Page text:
Write Now! Persuasive Writing Prompts:
Copy Your Hero’s Copy
Practice your copywriting skills with this prompt from The Professional Writers’ Alliance (PWA).
In this Write Now! exercise, discover a fun way to practice your writing skills.
Watch this video by author, popular speaker, copywriter, Steve Slaunwhite, to learn how to advance your copywriting by copying from a copywriter you admire. (Or read the transcript below.)
Back in the 1990s when I was learning copywriting, one of the things I would do is study copy written by copywriters that I admire. And I just didn’t read their copy. I would copy their copy. And what I mean by that is this. I would find a sample of their work, an email or a sales letter. I would print it off. And then I would actually type it in to my computer word for word.
And as I was doing that, I would gain the experience of what it must have been like to write that copy from scratch. I would get a sense of the structure and the style and the words that they use. And it was really a great way to learn copywriting.
So here's my writing prompt for you. Find a sample of copy written by a copywriter that you admire. And it doesn’t have to be long, just a page or so. And print it off and retype that copy into your computer. And what you'll find will happen was that you'll get a sense of what it’s like to write that copy. And it will very quickly build your copywriting muscle. And the great thing about this writing prompt is you can do it right away today. It doesn’t take that long.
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Write Now! persuasive writing prompts are presented by the Professional Writers’ Alliance (PWA) — a professional association just for direct-response industry writers. Learn about the many benefits of a PWA membership.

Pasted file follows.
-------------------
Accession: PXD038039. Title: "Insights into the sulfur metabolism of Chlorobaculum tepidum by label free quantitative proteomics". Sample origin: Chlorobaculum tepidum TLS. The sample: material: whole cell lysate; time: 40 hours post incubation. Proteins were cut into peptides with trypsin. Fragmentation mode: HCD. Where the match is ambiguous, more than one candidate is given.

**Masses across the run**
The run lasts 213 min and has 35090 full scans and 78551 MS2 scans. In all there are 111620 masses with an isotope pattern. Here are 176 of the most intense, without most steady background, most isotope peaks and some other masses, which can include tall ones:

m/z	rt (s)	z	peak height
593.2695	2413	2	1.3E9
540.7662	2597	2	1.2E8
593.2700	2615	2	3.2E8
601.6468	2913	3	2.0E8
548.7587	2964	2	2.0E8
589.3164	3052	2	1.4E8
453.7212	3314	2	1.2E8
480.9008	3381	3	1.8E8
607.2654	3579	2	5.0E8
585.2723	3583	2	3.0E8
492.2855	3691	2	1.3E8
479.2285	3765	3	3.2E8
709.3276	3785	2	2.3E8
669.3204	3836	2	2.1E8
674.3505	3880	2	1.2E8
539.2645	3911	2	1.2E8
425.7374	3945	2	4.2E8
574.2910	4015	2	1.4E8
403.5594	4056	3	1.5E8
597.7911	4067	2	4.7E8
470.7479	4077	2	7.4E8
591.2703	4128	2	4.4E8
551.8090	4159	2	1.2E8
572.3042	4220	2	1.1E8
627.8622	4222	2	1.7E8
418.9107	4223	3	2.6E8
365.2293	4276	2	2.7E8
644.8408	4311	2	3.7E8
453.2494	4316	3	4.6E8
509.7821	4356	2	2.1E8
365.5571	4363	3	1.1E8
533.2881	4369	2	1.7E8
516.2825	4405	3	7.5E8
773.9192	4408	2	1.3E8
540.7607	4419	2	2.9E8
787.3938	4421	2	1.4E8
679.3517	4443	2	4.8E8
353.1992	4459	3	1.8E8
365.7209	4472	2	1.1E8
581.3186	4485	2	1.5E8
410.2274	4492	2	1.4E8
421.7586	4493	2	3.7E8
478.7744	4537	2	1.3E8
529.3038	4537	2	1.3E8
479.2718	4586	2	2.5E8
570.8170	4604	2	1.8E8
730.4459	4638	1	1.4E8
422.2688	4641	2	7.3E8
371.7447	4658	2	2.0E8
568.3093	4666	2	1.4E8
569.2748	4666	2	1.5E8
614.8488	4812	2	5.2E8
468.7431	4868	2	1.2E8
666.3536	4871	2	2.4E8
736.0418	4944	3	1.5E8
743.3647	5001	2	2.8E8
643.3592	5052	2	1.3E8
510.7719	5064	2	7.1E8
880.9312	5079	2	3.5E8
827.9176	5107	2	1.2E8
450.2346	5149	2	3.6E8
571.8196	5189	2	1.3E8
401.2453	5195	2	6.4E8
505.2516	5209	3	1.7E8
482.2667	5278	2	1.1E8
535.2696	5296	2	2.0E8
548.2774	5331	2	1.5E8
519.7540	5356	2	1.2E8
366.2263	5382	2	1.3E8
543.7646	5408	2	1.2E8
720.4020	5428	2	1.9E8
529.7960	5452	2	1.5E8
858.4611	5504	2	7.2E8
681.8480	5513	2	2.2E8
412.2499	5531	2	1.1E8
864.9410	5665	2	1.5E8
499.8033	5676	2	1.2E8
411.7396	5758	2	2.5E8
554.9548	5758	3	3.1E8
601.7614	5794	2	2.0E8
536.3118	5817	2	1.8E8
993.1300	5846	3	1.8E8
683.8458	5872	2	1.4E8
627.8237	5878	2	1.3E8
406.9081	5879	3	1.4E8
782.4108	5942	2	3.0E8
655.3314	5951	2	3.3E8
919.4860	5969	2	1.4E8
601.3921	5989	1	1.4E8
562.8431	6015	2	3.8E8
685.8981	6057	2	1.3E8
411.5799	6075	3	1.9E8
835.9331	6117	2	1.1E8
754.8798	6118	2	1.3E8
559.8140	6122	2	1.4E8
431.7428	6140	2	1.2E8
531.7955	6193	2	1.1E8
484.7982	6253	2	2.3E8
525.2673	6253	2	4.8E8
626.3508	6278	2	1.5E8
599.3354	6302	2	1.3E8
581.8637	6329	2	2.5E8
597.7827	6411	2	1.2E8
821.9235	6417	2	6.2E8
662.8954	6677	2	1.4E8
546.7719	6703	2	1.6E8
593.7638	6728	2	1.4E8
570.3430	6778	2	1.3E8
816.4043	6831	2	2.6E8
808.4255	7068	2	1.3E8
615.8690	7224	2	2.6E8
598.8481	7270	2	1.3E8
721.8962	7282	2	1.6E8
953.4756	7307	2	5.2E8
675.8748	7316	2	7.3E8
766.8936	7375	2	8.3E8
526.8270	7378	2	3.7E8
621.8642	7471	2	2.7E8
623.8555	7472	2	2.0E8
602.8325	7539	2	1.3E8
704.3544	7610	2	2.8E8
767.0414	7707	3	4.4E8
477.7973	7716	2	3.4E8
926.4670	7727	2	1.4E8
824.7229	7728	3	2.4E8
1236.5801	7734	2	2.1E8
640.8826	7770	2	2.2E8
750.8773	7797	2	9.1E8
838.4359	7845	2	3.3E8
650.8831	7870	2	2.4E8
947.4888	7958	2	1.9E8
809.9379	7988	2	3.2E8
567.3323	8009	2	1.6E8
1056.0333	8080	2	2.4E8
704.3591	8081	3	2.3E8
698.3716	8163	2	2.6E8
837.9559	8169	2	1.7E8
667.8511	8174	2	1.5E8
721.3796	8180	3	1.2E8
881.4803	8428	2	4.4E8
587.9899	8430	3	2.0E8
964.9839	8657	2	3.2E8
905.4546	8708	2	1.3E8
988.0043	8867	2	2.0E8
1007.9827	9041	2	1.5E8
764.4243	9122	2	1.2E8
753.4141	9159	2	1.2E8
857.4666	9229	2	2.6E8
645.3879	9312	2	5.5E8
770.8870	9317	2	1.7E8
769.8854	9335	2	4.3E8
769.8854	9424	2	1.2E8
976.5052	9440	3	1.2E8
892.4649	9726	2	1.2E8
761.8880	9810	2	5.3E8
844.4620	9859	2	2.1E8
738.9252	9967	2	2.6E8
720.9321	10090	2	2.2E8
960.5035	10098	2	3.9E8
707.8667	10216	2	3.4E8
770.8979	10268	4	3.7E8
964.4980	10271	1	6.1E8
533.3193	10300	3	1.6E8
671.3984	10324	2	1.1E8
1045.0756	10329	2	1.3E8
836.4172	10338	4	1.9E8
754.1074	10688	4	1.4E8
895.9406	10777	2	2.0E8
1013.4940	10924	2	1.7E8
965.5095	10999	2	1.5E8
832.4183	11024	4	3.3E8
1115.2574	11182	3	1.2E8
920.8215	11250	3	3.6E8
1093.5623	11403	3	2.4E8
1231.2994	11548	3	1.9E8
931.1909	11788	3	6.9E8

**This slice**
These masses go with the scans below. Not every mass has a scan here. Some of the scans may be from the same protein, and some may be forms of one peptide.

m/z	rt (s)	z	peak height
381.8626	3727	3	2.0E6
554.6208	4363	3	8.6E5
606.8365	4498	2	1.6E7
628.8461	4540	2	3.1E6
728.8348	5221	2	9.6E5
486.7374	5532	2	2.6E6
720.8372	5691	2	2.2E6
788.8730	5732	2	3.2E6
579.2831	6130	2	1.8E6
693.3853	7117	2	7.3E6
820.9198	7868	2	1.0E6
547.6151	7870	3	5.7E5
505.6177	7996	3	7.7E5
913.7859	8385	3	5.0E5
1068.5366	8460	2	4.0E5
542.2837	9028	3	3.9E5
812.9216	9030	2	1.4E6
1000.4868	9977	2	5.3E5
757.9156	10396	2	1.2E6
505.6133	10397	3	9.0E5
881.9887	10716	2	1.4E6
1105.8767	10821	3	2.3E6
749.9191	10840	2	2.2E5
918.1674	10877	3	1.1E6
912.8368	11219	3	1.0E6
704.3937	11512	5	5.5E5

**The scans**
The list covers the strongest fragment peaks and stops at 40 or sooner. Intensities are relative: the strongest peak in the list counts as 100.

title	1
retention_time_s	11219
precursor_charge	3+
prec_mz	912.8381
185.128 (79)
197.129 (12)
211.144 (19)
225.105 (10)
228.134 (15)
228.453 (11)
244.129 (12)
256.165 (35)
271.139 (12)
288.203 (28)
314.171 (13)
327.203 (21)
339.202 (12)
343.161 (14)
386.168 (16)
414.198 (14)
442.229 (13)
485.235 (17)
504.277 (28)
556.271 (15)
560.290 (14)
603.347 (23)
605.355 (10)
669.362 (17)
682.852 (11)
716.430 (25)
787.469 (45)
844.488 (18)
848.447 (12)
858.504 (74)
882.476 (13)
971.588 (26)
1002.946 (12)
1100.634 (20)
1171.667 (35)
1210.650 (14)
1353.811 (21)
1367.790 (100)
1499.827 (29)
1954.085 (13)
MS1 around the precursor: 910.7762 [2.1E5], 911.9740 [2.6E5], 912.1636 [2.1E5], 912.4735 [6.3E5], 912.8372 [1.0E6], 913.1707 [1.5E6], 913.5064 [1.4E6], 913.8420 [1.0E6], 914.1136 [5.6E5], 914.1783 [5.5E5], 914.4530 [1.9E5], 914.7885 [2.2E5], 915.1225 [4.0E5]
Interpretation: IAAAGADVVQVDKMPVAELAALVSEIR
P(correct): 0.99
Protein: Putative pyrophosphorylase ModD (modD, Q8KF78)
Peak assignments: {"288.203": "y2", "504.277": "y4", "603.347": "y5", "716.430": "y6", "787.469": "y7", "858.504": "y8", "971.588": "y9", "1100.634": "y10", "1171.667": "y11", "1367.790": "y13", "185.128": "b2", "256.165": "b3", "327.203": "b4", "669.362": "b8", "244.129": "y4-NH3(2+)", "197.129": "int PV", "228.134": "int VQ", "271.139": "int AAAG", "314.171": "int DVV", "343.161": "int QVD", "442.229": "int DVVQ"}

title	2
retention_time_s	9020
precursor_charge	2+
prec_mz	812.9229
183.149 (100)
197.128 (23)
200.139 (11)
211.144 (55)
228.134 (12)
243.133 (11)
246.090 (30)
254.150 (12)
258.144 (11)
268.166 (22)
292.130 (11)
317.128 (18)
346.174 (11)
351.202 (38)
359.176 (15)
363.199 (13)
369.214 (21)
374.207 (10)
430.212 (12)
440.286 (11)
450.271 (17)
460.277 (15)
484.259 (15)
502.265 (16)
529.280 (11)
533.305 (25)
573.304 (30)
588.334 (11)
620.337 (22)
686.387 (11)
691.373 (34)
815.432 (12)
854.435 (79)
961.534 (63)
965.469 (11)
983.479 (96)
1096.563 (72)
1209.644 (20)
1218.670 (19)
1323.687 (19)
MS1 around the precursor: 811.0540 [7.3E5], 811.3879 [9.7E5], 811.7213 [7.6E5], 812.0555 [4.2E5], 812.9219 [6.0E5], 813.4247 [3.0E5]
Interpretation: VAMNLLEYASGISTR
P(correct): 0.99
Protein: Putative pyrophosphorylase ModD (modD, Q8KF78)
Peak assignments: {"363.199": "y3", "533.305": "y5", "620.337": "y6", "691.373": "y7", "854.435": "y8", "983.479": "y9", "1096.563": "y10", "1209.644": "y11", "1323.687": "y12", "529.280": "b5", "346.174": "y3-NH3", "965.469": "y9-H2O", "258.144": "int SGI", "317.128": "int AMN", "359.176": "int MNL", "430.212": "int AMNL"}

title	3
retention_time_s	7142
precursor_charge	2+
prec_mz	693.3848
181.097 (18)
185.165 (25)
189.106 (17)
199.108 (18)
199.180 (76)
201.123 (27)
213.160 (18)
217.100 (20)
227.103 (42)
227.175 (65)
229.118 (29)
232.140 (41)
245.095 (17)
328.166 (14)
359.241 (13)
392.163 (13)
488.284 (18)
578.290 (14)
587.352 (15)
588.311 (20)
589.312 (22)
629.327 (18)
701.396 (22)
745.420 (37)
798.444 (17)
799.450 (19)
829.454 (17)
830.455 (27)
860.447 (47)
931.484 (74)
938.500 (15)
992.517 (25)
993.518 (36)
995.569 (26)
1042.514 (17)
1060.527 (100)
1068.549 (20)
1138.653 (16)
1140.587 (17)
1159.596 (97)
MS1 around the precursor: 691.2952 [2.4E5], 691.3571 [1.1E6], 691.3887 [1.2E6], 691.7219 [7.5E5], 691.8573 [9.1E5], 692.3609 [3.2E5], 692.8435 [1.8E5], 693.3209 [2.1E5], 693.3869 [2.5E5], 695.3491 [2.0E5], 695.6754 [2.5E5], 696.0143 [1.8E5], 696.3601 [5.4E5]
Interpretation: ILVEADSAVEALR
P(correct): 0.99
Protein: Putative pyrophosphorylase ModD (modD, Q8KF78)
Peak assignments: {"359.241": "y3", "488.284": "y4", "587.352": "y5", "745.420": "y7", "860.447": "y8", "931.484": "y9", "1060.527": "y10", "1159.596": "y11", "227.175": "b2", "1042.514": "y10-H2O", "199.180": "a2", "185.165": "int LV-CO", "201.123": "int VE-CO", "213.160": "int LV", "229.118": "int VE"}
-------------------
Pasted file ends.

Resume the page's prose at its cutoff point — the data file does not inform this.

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Thanks for this reminder to rewrite great copy --to go beyond reading. I'm still learning the basics of copywriting and The AWAI Hall of fame is a wonderful resource, and easy to access!
That is a great tip. Thanks for sharing. I spend on average 2 hours per day copying great sales letters. Word by word. And in many case more than once - WSJ Tale of two men is the one that I have copied the most -41 times to be exact. Maybe its a bit excessive but this was one of the first sales letters I read and it has remained one of my favourites.
Only thing that I do differently is that I do not type them into PC. I use a pen and paper. I was told that writing with a pen engages more parts in your brain than just typing it out. Im not sure whether its true or not, its just how I do it.
Guest (Kendrick ) –
I've heard about this idea of copying sales letters word for word and even multiple times. I'd also learnt that copying them through pen and paper tends to activate something in the brain better than typing. Now that I've seen it here, I'd love to try my hands on it. Thanks for the tip.
Steve Thank you so much. I think this is what I needed to break my block of trying/starting. Heard the same about handwriting as well. Thanks all!